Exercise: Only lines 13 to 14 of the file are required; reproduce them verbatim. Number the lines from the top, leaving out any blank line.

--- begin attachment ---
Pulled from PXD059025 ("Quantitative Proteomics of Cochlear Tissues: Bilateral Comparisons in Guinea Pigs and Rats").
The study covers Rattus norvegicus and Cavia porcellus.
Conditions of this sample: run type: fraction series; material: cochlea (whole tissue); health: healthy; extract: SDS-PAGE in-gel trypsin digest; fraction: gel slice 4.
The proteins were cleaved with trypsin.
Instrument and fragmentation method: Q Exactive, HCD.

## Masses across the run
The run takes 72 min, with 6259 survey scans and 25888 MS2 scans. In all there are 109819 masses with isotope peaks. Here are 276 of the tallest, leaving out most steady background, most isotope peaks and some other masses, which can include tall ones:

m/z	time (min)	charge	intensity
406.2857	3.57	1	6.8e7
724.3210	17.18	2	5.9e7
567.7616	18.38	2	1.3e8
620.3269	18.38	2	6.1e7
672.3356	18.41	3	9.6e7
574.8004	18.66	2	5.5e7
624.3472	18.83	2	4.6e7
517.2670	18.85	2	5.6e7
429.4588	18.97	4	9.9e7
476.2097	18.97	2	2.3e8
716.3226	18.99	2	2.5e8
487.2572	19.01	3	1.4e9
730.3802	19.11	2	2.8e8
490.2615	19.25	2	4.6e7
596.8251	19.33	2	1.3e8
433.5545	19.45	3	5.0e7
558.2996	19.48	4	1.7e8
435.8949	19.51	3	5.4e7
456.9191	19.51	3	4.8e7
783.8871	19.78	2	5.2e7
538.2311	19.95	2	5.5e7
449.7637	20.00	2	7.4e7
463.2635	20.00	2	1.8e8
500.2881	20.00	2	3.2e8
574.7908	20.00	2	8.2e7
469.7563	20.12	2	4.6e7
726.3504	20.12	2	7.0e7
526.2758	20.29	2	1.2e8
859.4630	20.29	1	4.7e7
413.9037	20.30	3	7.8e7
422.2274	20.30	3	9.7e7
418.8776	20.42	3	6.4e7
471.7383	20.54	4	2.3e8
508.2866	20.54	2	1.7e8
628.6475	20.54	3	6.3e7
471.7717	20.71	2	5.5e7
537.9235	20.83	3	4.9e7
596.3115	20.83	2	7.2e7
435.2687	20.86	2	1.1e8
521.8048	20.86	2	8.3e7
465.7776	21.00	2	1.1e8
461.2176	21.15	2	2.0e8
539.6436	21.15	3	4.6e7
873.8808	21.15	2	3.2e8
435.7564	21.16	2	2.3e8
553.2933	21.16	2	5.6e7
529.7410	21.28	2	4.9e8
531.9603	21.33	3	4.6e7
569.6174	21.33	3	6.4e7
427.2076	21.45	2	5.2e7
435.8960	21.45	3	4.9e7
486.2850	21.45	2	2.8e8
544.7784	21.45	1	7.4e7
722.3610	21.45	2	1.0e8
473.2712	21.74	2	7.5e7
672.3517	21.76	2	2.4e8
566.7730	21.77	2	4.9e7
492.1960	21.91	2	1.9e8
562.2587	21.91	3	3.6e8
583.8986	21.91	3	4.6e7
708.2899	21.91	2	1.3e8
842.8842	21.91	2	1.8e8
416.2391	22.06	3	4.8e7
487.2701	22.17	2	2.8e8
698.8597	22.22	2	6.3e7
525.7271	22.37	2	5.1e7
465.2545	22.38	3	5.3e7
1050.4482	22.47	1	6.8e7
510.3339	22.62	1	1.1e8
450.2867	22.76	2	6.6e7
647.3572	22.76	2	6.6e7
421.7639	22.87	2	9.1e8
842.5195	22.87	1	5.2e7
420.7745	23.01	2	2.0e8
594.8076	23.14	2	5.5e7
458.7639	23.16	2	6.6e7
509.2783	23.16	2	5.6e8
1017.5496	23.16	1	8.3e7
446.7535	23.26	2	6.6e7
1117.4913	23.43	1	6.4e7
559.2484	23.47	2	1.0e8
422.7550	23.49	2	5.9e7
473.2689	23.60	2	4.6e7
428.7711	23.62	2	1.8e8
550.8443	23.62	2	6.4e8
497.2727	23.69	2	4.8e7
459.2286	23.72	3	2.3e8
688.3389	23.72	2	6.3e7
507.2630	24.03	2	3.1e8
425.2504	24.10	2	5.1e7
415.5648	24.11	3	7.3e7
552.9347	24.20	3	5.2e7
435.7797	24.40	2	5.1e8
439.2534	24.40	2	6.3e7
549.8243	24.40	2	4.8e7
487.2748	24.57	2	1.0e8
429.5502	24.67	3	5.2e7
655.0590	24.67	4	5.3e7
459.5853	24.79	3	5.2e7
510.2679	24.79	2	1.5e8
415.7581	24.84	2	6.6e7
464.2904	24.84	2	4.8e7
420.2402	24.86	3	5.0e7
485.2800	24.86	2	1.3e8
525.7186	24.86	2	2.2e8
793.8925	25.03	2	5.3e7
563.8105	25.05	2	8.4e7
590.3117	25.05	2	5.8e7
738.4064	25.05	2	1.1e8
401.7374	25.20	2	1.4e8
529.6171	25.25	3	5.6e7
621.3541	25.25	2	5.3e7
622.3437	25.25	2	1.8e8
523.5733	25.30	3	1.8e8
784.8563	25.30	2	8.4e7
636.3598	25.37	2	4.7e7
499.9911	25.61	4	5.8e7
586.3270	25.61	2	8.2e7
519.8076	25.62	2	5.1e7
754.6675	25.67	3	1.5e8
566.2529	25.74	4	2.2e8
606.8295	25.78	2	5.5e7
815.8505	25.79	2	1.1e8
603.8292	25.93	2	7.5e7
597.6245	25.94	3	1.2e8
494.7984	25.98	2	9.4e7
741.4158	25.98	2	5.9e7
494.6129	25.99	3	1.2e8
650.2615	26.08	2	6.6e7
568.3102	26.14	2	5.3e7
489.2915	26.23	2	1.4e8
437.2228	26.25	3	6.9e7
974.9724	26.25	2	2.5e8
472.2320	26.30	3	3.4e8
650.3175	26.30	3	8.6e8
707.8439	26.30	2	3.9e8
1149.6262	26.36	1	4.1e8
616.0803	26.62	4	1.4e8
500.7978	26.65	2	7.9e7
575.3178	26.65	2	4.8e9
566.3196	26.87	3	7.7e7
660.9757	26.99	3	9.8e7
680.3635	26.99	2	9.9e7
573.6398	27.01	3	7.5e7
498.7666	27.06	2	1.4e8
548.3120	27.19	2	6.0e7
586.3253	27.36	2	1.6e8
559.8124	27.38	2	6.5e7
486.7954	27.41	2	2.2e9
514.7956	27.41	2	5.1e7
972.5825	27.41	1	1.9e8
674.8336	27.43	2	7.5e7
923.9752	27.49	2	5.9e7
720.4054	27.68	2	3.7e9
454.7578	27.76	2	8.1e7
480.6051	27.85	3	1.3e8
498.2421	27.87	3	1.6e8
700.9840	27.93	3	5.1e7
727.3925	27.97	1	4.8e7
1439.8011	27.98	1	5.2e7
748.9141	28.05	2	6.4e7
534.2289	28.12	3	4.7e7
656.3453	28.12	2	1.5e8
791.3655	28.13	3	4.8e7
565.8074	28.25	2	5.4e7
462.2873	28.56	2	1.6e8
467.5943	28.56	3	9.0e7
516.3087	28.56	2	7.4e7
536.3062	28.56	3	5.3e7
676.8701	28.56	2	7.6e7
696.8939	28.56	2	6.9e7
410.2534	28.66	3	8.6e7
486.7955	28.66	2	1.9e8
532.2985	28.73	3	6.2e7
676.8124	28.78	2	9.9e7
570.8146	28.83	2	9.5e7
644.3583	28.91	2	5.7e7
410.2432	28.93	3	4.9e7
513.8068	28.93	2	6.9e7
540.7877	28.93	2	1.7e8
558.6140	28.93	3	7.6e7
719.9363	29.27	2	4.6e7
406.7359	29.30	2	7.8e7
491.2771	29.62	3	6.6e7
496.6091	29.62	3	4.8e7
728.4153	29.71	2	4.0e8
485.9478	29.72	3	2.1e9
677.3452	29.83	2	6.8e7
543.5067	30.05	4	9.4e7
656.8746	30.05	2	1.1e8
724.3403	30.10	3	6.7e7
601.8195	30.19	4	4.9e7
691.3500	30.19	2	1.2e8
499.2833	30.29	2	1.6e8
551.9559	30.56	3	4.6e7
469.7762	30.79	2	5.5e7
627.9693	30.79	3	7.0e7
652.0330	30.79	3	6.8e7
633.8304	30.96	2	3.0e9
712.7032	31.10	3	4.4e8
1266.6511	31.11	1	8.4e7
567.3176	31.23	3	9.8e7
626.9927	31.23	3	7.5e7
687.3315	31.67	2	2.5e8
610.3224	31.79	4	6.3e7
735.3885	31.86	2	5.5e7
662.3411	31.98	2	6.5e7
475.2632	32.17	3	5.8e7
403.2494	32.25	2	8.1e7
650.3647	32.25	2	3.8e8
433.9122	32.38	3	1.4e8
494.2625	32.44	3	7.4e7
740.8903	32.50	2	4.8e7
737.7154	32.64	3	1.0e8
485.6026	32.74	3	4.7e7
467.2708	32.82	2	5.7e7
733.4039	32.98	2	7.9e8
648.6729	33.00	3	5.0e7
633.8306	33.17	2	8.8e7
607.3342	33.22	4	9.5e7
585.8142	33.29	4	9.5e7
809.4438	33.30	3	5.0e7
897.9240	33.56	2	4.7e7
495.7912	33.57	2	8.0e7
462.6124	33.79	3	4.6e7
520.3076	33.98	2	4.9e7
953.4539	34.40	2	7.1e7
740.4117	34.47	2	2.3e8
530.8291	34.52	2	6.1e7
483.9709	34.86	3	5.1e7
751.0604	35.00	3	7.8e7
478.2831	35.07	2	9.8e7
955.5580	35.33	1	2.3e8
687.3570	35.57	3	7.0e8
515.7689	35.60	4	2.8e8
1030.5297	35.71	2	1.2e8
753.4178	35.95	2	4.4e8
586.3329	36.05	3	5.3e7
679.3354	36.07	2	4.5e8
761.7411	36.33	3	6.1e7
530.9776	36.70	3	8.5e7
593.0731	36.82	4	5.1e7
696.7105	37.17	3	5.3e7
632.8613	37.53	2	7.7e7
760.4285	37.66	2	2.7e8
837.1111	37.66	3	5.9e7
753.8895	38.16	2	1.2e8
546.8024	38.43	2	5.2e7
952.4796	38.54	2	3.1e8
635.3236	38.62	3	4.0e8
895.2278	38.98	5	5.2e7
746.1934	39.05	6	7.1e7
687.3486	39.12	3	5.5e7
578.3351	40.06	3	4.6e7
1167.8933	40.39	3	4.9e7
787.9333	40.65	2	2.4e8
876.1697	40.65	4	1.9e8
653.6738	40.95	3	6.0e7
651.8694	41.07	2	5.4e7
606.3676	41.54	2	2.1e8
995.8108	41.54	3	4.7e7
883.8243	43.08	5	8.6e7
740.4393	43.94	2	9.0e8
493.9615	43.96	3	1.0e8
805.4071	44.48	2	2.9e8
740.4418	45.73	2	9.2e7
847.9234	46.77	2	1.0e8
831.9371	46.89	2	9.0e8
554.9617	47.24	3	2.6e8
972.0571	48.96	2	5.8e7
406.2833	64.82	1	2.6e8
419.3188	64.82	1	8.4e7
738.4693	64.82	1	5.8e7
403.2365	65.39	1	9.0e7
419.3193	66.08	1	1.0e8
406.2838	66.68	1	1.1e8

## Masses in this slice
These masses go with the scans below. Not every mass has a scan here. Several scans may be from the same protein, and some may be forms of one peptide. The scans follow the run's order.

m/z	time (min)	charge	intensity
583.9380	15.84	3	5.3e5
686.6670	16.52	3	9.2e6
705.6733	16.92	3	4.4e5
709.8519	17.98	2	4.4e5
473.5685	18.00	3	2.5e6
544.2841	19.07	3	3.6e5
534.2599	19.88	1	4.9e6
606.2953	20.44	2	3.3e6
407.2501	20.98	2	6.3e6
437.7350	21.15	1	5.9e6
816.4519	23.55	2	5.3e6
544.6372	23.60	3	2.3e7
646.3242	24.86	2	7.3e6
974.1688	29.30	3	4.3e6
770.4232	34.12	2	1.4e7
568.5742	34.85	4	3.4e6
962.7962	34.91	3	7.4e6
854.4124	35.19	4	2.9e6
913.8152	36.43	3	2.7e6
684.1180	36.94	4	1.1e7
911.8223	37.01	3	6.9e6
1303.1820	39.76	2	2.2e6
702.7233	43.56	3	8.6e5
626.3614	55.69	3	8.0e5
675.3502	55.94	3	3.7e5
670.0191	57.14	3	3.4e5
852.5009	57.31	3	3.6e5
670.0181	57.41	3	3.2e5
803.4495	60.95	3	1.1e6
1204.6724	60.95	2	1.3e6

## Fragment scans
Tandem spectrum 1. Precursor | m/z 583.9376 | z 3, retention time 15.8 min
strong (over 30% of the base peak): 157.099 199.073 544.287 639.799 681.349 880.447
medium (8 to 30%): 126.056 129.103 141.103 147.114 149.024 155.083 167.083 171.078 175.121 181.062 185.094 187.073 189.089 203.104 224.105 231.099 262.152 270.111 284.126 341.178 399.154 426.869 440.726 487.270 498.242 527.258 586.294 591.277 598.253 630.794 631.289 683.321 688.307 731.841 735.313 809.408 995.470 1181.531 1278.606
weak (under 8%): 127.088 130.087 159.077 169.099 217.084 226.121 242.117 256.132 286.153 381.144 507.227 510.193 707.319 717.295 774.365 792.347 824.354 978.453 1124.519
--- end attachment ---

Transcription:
672.3356	18.41	3	9.6e7
574.8004	18.66	2	5.5e7